– Growth (increased value of principal over time)
• Examples: Stock mutual funds, stock index funds

– Income (generating a stream of payments)
• Example: Bond mutual funds

Example of a Mutual Fund Objective

The fund invests with the objective of capital growth. Although income is considered in the selection of securities, the Fund is not designed for investors seeking primarily income rather than capital appreciation.

Fees and Expenses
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Shareholder Fees
– Charged to an individual investor’s account – Examples: sales load, redemption fee, account maintenance fee, exchange fee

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Annual Fund Operating Expenses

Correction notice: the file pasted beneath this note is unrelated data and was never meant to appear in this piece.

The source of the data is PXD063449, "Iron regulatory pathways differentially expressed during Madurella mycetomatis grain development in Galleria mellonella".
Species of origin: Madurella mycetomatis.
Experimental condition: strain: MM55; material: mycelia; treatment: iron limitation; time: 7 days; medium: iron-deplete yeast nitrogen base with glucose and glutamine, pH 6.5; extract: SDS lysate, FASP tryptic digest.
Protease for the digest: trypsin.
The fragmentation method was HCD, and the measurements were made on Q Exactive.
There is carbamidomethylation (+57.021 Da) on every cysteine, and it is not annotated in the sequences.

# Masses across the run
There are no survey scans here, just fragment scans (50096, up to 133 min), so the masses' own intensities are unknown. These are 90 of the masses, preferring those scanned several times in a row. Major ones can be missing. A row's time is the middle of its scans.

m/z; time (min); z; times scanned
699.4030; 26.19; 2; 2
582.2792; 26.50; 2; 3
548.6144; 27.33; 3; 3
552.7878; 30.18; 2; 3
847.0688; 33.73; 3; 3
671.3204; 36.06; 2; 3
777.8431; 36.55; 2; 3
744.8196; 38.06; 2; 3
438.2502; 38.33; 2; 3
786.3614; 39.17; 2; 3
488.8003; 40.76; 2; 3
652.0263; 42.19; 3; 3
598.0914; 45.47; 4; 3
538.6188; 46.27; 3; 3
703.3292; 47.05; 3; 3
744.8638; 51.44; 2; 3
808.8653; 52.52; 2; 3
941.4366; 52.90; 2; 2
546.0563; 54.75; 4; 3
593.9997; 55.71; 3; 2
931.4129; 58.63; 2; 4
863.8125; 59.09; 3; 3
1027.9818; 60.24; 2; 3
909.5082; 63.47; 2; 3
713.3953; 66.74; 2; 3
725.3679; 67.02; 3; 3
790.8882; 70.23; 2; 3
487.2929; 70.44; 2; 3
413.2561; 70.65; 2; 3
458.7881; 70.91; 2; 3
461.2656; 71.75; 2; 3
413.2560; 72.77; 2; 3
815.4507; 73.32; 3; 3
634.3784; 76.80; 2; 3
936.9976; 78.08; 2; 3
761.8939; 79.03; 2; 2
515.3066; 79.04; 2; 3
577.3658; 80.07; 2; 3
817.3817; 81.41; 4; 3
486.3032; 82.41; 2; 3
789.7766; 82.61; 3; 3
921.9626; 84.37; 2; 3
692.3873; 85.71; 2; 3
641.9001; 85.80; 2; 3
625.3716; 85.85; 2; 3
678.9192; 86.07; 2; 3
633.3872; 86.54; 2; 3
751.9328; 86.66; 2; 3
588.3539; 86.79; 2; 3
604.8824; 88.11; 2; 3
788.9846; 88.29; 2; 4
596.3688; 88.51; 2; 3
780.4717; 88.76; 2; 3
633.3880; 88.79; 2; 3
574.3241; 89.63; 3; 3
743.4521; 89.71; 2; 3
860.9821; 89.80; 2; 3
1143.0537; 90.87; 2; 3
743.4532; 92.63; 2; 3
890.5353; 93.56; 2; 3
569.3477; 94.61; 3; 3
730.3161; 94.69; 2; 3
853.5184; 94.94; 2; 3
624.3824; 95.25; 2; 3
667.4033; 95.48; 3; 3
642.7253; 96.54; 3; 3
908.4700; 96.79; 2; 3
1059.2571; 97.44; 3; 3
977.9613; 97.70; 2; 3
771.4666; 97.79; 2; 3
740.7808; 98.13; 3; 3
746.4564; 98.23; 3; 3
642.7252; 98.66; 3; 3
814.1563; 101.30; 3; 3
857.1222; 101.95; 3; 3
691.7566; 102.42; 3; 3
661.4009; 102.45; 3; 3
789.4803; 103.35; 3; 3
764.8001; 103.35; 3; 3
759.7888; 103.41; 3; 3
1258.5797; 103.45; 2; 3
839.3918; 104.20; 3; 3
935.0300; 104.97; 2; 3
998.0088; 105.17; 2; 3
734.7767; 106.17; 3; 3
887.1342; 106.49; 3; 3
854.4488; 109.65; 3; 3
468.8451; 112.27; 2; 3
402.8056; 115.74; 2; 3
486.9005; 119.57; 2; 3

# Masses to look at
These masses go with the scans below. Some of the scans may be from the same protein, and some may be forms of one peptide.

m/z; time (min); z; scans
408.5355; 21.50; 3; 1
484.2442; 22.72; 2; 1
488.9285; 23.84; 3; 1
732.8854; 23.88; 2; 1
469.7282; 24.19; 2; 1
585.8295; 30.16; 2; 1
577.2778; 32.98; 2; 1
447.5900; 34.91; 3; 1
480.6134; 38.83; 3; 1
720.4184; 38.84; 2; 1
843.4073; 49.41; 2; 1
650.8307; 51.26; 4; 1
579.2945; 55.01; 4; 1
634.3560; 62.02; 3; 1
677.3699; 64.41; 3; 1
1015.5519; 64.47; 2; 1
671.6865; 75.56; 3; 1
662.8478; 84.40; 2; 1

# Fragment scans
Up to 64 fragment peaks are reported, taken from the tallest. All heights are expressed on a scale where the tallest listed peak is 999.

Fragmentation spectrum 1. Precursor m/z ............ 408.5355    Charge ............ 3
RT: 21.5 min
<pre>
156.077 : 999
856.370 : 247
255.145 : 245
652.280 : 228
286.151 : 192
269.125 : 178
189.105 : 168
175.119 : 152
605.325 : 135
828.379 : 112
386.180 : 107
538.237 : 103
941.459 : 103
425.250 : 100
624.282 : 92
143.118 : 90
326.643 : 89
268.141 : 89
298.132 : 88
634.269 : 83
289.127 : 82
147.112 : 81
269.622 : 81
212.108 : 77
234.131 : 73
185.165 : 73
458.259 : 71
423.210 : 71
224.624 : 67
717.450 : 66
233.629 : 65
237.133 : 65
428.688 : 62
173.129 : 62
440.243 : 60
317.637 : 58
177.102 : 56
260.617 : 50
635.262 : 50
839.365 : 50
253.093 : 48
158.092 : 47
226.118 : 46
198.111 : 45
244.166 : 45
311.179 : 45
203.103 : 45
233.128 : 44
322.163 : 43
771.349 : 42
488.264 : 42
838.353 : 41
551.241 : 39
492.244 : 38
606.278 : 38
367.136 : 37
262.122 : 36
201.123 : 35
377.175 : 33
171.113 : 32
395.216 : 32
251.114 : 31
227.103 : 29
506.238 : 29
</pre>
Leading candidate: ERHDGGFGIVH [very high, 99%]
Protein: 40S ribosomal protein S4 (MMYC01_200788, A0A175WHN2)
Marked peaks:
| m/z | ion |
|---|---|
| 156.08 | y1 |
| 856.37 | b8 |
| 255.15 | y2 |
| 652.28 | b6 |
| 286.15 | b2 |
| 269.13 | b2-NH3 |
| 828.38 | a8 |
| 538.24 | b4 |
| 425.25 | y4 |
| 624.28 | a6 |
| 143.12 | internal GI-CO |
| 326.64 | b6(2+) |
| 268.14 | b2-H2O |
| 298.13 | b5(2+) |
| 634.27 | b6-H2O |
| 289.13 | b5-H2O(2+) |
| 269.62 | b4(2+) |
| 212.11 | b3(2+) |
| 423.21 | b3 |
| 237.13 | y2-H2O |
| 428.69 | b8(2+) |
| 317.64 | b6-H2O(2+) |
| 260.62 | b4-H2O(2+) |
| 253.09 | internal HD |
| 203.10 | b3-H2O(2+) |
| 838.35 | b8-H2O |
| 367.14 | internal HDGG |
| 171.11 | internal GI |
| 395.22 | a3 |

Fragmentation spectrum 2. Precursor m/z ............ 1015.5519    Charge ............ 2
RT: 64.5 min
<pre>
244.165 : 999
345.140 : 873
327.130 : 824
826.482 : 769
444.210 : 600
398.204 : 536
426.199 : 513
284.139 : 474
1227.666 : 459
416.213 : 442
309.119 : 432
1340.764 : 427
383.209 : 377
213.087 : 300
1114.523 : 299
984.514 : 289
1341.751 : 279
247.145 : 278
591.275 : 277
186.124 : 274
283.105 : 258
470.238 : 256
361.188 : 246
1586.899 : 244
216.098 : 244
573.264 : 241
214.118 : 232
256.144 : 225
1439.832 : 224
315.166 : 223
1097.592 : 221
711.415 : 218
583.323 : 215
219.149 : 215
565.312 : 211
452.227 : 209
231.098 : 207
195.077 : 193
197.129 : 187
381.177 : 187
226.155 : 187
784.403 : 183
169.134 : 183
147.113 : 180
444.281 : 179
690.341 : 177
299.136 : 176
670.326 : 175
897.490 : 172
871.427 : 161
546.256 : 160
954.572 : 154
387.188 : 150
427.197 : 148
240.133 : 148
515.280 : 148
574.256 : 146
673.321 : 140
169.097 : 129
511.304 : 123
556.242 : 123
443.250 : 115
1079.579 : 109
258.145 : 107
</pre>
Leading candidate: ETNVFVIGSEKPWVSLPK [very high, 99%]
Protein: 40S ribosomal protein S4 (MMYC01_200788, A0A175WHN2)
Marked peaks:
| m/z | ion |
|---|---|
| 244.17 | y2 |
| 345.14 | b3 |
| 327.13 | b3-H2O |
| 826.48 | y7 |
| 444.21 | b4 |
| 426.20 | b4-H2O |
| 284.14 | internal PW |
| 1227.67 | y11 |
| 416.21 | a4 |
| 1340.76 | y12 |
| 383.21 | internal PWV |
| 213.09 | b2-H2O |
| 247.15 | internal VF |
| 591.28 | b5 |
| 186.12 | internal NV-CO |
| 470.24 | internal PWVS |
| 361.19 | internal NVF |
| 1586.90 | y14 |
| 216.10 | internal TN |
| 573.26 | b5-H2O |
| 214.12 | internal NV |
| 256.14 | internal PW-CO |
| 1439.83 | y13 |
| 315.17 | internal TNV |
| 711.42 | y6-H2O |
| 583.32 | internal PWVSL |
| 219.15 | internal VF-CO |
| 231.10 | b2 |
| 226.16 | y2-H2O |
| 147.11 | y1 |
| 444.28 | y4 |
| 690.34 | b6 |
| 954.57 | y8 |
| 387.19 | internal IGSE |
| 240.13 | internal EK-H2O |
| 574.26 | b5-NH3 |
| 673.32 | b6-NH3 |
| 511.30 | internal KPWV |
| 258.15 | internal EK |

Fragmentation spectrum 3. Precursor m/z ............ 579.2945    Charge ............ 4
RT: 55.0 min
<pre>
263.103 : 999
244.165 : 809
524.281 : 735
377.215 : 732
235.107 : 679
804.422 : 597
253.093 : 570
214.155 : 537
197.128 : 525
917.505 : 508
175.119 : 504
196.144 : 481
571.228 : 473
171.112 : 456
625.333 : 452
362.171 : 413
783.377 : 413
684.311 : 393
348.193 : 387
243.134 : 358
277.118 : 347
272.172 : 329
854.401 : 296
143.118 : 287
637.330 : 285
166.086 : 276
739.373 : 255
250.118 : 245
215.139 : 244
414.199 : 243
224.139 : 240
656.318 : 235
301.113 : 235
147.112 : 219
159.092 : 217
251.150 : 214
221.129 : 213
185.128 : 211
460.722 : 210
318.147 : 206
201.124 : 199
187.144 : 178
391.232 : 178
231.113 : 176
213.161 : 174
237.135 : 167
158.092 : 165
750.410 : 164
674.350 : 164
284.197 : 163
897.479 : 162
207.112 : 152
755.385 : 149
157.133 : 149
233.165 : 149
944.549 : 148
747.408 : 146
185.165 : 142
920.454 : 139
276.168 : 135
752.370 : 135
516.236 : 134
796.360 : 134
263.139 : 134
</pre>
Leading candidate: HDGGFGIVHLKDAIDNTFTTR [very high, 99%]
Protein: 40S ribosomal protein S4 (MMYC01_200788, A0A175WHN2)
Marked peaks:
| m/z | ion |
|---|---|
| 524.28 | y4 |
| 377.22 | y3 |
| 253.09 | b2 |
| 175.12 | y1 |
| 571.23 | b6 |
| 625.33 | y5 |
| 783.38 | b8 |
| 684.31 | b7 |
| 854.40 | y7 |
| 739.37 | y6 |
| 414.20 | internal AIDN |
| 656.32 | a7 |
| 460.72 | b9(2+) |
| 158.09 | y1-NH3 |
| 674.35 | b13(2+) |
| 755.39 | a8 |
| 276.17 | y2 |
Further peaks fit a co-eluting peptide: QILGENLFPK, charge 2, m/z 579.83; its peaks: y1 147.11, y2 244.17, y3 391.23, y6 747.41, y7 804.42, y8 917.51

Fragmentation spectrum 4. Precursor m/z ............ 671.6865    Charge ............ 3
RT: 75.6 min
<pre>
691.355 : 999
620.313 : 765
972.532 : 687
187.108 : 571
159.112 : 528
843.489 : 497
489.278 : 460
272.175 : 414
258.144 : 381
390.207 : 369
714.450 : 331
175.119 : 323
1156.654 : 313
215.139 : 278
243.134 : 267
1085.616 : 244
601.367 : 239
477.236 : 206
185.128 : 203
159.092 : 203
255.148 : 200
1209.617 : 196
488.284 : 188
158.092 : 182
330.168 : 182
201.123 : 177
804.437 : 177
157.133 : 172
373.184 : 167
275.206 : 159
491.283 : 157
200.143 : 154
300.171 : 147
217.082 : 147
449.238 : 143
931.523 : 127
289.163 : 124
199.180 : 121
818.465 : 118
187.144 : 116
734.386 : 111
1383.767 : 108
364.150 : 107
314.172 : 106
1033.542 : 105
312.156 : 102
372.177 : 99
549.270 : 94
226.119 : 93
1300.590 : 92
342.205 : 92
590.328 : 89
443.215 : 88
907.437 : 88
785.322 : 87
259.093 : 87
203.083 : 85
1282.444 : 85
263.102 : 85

– Paid by mutual fund as a % of assets – Examples: management fee, 12b-1 fee, other expenses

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Standardized hypothetical example
– 1, 3, 5, and 10 years of fees on $10,000

Financial Highlights Table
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NAV, beginning of period NAV, end of period Net assets, end of period Ratio: total expenses & average net assets Number of outstanding shares Total return for period Turnover rate

Investment Policies
The “personality” of a fund
– What it will do and won’t do – Securities purchased to meet fund objective – Investment quality of securities – Use of speculative practices (e.g., selling on margin, futures contracts, derivatives) – Limits on % of fund assets in one industry

Investment Risks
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Describes principal risks associated with investing in a particular fund